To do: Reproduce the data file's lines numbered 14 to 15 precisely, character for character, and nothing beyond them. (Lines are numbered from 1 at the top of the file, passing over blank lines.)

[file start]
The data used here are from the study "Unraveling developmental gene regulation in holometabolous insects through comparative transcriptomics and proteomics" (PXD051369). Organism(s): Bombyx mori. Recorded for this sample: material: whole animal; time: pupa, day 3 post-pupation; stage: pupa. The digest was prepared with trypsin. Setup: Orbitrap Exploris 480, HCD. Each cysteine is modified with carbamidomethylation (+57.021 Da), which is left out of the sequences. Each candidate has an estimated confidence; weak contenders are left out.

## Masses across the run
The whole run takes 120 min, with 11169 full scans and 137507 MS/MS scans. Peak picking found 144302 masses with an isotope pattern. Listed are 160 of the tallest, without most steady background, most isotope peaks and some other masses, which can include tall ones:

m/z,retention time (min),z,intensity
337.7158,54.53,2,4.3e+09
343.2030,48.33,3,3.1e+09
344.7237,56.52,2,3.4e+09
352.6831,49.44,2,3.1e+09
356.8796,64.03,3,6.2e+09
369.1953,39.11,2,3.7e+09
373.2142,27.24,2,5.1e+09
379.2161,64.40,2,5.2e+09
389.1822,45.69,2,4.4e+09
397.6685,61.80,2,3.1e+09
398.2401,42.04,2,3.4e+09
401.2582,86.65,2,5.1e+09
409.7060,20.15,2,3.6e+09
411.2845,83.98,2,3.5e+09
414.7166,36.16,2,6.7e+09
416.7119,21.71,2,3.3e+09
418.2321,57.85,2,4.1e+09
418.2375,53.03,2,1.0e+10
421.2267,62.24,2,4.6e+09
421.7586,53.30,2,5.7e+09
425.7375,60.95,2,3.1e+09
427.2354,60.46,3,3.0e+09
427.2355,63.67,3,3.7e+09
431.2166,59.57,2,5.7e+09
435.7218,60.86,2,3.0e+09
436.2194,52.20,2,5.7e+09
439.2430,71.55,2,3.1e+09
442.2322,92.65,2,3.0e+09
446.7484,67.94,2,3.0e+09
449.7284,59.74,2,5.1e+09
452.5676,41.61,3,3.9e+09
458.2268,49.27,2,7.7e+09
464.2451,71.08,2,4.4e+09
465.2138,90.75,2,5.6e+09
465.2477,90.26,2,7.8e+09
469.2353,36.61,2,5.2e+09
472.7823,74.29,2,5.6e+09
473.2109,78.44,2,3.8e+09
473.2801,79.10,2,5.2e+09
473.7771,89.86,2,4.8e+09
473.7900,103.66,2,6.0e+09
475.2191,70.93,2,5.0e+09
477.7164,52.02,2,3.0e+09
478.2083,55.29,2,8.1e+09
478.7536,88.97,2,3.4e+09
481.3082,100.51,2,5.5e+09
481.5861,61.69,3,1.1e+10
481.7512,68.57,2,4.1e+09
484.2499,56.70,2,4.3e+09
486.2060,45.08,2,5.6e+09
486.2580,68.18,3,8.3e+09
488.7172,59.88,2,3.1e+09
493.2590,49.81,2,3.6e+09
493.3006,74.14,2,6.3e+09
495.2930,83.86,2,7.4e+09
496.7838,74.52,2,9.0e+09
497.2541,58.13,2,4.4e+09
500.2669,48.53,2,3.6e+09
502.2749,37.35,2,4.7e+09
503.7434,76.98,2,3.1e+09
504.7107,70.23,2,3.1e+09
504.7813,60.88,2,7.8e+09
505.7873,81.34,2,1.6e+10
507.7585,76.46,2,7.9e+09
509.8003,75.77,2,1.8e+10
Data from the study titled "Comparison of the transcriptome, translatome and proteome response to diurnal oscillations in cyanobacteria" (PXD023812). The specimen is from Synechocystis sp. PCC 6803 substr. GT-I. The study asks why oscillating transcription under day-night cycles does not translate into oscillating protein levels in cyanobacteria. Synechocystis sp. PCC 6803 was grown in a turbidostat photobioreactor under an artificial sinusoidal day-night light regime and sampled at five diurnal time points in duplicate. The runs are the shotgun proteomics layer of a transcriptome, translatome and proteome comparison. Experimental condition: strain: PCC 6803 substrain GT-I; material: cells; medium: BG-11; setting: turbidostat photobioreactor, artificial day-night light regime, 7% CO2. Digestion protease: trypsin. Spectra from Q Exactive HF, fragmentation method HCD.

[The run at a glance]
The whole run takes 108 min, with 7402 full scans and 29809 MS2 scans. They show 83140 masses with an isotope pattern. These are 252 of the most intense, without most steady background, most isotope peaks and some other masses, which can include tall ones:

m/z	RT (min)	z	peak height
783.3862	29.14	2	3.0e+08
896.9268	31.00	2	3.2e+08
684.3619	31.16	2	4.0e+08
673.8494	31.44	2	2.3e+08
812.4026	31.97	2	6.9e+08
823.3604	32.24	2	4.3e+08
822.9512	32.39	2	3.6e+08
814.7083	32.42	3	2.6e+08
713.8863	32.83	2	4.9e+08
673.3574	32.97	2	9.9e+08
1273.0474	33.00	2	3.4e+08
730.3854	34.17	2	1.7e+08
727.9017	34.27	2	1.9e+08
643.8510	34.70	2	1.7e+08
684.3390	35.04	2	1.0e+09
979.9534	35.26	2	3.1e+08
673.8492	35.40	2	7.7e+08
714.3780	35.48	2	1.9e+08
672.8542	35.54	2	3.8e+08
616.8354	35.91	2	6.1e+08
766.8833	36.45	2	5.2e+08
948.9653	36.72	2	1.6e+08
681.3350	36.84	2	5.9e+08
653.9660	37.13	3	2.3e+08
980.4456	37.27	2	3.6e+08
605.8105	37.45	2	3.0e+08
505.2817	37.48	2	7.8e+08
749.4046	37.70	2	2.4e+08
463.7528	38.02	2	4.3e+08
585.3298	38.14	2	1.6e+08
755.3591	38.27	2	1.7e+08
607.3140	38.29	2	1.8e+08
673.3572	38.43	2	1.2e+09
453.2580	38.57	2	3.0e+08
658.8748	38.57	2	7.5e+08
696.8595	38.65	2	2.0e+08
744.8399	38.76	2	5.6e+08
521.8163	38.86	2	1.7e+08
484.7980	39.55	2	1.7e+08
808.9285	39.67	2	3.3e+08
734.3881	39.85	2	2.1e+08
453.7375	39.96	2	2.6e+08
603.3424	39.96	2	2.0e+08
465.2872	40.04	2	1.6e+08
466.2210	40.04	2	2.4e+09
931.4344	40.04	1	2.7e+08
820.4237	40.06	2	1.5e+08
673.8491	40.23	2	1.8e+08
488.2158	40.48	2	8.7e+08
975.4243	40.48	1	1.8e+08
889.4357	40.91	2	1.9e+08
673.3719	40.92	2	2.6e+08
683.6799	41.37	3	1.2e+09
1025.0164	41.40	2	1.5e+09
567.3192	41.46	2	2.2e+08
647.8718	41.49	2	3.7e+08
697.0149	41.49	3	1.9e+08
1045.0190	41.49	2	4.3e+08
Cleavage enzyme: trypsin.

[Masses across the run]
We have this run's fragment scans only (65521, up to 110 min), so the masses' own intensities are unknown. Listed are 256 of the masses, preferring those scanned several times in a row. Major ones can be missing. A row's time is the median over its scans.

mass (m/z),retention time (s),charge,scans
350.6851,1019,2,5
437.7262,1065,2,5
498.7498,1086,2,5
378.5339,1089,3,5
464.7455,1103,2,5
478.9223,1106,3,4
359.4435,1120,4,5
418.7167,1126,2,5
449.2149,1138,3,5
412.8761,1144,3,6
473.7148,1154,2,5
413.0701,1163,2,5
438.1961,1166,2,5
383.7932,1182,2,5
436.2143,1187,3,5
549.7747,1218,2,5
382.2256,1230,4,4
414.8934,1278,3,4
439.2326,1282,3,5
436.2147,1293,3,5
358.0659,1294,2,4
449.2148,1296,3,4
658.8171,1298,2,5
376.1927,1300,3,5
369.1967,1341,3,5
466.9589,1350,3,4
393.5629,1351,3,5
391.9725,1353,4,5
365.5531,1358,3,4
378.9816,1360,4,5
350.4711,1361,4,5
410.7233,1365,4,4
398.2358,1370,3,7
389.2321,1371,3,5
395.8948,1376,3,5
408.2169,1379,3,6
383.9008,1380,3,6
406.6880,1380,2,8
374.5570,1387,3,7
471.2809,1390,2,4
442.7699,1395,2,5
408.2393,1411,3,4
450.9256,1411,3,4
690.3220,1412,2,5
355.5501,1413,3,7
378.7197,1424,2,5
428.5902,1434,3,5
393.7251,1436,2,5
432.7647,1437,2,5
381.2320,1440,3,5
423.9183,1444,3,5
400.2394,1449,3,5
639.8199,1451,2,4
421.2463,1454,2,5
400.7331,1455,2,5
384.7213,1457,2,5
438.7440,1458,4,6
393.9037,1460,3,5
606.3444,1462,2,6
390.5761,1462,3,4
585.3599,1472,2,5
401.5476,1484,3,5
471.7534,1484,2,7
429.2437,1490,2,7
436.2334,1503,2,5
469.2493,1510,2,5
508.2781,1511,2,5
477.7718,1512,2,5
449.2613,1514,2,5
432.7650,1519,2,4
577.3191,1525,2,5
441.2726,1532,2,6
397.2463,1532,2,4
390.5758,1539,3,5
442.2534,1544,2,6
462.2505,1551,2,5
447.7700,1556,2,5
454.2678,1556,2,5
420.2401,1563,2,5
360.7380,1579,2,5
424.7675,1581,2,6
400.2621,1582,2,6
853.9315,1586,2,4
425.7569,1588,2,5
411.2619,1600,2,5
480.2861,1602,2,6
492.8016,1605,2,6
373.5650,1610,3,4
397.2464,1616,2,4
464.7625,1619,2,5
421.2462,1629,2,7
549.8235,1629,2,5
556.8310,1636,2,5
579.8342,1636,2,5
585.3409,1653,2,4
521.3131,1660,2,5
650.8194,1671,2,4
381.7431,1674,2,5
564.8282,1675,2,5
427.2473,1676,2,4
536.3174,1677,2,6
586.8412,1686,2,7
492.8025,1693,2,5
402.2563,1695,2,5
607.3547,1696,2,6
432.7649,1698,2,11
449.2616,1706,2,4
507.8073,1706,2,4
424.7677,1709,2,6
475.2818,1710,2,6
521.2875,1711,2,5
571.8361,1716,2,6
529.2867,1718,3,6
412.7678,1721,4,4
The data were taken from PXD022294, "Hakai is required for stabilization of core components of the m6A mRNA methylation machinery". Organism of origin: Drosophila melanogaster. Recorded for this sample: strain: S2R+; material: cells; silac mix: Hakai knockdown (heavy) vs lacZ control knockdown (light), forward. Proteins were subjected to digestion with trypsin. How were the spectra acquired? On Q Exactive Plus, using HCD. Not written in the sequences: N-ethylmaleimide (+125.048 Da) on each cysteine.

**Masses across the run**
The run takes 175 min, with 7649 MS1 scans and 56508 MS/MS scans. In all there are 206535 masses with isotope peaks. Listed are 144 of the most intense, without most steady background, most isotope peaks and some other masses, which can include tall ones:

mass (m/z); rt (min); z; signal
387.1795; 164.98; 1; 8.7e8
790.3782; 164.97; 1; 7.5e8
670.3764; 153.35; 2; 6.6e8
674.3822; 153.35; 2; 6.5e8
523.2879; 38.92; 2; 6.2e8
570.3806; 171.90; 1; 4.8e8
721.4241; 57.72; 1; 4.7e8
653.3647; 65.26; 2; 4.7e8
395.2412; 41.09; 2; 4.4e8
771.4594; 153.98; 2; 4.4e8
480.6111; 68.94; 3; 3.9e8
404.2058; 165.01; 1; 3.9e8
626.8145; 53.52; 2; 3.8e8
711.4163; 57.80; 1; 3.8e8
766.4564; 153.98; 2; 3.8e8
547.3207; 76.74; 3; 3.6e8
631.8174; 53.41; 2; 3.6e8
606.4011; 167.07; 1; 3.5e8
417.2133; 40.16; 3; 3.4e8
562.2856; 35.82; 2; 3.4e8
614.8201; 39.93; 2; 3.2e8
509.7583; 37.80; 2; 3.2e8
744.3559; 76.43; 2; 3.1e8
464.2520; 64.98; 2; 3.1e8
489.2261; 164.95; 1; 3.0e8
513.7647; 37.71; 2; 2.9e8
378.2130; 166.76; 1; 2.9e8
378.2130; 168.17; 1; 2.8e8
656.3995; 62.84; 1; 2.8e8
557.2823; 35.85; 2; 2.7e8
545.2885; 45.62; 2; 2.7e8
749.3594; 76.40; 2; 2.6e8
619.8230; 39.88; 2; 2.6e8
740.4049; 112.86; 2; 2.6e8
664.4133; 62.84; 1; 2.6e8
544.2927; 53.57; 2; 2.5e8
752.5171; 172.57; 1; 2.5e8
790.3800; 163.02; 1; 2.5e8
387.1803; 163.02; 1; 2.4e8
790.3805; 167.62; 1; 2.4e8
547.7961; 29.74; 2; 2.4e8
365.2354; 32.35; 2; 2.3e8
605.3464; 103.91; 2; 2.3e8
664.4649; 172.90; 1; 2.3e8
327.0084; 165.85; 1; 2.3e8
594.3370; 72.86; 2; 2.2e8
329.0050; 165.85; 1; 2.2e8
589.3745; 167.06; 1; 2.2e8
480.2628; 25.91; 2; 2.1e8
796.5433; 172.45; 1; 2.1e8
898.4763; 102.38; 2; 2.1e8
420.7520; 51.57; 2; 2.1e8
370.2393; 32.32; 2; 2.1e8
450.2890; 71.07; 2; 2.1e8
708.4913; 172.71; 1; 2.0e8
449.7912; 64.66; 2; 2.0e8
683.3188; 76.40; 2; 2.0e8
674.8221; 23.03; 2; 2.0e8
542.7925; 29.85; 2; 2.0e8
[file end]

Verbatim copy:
397.6685,61.80,2,3.1e+09
398.2401,42.04,2,3.4e+09